Run a Scheduled Task as a service?

Ok, it's a long story so I won't go into the details of why, but it must be done this way.

I need to force 60 W2K domain workstations (2K AD) to reboot at 19:00 every day. I need this to happen whether the machines are logged in or not, and their time is out of synch with the DC's by about 1 year all day (user accessing some training database from Oct 03) so I can't instigate this from a server, the command has to come from the local machine.

I can create a scheduled task to run reboot.bat as below:

shutdown.exe /C /L /R

That runs fine as a scheduled task when the machine is logged in but not when the machine has been logged off and is sitting at the Ctrl, Alt & Del screen.

My question is how can I get reboot.bat to run at 19:00 every day from the local workstation to force a reboot regardless of it's log in state?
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youre1mAsked:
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Debsyl99Connect With a Mentor Commented:
Hi
Or you can use AT. Just make sure that task scheduler service is running and is configured to logon as local service account - services - task scheduler-properties-log on which is general default anyway. Rename your bat file reboot.cmd, put it in say the root C: directory

at a command prompt paste this in:

AT 19:00 /EVERY:m,t,w,th,f,s,su cmd /c c:\reboot.cmd

hit return and it will reboot every day regardless of anyone logged in or not,

AT
http://www.ss64.com/nt/at.html

Deb :))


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youre1mAuthor Commented:
I.e. Can I create a scheduled task to run as a service?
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Yan_westCommented:
Use PShutdown from sysinternal, and create a batch file on one machine that shutdown all machine of your network remotly..!

http://www.sysinternals.com/ntw2k/freeware/psshutdown.shtml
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youre1mAuthor Commented:
I can't do that, as I mentioned the system time varies from machine to machine so they can't talk to each other / servers, otherwise I would have done it. It has to run from the local machine.

Keep trying please!!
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Yan_westCommented:
Not sure if this would work..

http://www.firedaemon.com/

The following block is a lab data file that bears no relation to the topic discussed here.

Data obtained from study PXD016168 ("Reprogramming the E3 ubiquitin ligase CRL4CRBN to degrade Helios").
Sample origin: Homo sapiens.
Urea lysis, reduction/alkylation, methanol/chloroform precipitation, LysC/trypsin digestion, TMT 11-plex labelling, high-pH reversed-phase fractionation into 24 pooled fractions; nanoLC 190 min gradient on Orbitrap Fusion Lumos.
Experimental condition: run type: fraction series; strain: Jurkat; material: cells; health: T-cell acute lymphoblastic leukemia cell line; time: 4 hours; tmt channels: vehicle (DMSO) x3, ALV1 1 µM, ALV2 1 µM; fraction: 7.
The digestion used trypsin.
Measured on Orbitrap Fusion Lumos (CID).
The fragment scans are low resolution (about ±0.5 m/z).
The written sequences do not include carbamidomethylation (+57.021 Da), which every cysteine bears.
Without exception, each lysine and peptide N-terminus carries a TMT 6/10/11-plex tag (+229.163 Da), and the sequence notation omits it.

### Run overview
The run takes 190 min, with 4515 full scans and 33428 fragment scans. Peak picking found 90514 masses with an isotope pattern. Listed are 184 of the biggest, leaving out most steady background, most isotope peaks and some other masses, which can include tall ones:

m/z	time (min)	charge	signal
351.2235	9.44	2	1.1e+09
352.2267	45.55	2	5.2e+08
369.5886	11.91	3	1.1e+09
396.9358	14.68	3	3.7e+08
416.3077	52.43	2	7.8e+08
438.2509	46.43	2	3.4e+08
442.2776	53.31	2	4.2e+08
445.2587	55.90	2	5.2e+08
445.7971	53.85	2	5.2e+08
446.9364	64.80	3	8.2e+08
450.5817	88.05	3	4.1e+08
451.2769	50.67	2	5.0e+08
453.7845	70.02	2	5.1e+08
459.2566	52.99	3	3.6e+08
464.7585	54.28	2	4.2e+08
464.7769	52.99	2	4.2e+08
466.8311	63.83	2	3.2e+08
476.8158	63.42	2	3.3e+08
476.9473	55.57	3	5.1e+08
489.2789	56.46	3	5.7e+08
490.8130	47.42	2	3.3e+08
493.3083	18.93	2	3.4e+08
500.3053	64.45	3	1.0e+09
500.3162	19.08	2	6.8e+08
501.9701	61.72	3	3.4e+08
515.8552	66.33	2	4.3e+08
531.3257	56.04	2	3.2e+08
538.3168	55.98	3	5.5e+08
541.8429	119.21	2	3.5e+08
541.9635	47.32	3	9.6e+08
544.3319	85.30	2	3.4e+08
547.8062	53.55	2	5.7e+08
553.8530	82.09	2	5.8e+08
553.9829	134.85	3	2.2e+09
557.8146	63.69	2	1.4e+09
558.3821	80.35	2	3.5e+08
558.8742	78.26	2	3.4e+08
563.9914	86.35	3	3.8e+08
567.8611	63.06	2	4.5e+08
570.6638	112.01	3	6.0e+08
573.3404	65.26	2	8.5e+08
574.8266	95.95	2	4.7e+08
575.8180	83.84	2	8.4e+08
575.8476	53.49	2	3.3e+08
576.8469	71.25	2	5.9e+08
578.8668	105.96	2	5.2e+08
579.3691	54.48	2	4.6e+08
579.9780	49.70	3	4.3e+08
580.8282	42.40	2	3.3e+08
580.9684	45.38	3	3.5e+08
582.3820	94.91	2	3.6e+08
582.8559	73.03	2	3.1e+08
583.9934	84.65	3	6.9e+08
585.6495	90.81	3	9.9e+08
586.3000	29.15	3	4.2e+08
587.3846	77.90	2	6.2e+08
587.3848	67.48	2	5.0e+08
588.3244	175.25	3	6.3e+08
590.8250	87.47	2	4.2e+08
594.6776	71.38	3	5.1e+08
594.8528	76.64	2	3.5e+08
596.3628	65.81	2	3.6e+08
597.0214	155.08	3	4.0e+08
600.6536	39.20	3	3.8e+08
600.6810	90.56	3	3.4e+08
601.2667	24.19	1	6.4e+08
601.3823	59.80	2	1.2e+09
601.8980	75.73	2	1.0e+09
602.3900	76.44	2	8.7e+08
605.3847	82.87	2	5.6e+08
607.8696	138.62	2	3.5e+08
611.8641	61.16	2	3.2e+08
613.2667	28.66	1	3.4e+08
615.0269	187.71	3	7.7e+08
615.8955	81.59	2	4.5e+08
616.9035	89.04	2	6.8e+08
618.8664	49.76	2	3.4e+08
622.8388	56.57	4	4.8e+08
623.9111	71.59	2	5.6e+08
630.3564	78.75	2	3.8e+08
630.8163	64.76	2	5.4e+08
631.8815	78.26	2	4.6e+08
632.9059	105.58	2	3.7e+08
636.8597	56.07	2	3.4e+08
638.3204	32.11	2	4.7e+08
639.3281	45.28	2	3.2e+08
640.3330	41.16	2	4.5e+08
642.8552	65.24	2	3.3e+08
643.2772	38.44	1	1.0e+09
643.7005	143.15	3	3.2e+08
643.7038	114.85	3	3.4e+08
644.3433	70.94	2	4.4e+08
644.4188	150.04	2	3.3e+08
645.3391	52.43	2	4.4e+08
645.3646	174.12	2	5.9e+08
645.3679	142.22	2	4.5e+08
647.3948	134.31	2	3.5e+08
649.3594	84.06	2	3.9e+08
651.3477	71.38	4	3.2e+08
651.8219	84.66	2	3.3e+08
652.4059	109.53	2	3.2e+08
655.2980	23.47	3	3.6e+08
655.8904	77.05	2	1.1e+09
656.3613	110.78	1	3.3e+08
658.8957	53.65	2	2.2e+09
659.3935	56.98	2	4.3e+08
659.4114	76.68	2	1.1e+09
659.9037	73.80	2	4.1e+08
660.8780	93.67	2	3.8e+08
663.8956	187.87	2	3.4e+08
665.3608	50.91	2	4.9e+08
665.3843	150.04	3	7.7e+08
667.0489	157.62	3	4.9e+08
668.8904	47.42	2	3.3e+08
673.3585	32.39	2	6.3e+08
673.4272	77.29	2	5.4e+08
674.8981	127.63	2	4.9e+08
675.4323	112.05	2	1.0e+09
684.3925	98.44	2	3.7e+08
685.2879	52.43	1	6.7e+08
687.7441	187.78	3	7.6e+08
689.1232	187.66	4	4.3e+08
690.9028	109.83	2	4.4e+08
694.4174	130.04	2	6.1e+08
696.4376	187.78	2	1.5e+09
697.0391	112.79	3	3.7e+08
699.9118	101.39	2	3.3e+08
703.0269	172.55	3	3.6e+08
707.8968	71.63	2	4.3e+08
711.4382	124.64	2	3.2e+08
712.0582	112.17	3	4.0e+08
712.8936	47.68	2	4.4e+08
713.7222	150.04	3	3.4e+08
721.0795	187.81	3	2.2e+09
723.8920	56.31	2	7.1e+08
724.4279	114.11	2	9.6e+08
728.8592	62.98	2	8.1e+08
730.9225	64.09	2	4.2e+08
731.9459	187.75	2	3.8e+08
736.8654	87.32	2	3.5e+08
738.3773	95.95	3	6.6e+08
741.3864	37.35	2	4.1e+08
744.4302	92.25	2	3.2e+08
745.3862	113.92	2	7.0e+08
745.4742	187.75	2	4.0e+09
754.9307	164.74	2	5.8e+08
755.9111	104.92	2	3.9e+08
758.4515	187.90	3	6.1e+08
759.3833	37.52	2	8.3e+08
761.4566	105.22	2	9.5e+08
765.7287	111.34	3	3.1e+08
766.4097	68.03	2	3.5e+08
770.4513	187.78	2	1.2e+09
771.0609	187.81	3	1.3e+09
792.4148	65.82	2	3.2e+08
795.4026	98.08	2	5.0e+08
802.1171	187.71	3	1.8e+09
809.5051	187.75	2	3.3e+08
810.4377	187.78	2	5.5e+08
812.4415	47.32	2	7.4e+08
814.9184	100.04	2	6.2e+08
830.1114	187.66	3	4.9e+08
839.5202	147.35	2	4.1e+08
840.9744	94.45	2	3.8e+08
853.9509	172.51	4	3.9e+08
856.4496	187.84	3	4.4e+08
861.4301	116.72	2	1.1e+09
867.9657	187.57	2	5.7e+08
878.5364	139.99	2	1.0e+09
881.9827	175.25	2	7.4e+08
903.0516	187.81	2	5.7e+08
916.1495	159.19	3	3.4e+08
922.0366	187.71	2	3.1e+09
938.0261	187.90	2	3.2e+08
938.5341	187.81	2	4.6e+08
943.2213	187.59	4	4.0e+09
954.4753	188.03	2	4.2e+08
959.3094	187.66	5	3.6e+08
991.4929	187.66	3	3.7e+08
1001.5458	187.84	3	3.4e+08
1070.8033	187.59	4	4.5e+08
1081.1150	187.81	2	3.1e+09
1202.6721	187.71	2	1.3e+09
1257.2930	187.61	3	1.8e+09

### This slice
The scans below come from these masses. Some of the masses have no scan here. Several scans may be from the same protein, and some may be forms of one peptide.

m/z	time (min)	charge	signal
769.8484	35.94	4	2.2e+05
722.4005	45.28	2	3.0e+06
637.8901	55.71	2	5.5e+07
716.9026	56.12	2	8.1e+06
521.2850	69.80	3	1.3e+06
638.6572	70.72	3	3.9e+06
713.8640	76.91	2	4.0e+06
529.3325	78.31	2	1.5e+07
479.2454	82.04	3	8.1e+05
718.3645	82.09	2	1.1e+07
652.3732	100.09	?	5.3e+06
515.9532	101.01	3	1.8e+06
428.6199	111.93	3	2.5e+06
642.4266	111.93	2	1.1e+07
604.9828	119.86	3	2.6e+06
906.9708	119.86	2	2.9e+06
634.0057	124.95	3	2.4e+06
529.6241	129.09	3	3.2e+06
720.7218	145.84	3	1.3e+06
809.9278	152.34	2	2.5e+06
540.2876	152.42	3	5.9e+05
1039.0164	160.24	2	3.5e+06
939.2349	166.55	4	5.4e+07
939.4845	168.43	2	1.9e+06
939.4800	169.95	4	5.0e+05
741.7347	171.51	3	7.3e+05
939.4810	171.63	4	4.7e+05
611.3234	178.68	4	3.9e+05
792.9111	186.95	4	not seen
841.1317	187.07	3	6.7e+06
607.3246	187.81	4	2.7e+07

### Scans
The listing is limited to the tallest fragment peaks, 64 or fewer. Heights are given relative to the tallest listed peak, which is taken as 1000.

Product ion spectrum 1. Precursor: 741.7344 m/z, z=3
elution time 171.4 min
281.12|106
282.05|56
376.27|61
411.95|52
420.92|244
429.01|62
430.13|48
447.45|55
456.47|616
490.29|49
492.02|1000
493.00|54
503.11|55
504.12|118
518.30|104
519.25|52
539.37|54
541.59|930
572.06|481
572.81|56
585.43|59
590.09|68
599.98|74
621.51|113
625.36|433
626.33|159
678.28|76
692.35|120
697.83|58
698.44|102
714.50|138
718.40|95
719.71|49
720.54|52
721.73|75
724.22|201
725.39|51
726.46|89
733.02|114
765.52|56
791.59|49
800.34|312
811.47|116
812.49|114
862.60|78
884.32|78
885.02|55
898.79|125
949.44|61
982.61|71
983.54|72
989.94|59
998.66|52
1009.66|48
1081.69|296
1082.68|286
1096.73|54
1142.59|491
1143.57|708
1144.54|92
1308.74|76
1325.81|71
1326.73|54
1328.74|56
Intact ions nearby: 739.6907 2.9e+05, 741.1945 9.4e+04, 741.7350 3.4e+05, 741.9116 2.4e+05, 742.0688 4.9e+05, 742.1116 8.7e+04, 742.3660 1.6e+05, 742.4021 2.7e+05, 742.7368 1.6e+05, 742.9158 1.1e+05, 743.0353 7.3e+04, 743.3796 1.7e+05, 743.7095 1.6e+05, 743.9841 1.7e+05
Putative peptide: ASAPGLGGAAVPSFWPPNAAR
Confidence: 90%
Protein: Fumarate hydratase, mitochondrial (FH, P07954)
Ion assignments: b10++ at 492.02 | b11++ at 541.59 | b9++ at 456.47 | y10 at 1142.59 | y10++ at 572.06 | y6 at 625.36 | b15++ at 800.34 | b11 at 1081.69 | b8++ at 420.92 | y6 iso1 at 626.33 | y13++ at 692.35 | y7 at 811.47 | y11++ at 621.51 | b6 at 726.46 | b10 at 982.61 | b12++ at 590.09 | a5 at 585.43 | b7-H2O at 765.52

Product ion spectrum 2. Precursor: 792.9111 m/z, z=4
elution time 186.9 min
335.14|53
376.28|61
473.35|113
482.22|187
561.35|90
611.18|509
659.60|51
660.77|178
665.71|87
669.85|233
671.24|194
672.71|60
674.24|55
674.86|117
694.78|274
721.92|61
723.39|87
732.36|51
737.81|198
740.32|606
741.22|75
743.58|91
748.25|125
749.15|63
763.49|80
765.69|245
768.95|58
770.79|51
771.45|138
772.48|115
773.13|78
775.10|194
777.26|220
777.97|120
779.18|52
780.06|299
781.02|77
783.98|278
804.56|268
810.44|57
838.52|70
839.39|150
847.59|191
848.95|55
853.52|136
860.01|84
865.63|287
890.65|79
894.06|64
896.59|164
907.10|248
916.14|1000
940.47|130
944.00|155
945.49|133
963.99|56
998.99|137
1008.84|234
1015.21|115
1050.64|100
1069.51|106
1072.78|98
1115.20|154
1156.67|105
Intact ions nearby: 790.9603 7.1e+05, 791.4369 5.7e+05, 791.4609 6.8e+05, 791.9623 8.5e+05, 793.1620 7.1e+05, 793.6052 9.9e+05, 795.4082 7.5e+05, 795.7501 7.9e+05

FireDaemon is a utility that allows you to install and run virtually any native Win32 application or script (eg. BAT/CMD, Perl, Java, Python, TCL/TK) as a Windows NT, 2000, XP, 2003 & Longhorn service. FireDaemon features easy configuration (via GUI or XML), a low memory/CPU overhead, subprocess prioritisation, custom environments, CPU binding plus monitoring and logging to the event log and on-disk log files.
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Danny ChildIT ManagerCommented:
also consider psExec
http://www.sysinternals.com/ntw2k/freeware/psexec.shtml
if you want to stick with shutdown.exe

I'm confused (obviously missing something) about the effect of the differing times.  Do all the machines have their own different local clocks, and you want them all to finish at 19:00 **local** time?  Are the clocks all over the place, or are they grouped ie some in PST, some in EST, and so on?

psshutdown works for me on servers, whether logged in or not as part of my UPS managment
psshutdown.exe -t 30 -f -c @%ServList% -m "System Shutting down" 2>&1 | findstr . >>"%LogFile%"

-t = time to shutdown in sec
-f = force apps to close
-c = allows user to abort
where %ServList% is a variable, containing the full path to a text file listing all machines.
-m = message to user
and the last bit is just some funkyness to parse the results to a log file variable, stripping out any blank lines.  

I'll keep playing with the Scheduled Tasks too...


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oBdACommented:
This should run as well while nobody is logged on. Create a new account for this, with the necessary permissions to reboot the machine, and use this account to run the scheduled task with.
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Danny ChildIT ManagerCommented:
one small thing, I'm fairly sure that the account that you run a scheduled task under CANNOT have a blank password.  just in case it's relevant!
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youre1mAuthor Commented:
Ok, AT was thew way to go, although I had to change the system date back before applying the AT command as if I applied it using the current date and then changed the date back the AT command didn't apply, makes sense I guess but I thought with me telling it to run it every day it would not care about what date the command was applied on, for you info anyway, thanks all.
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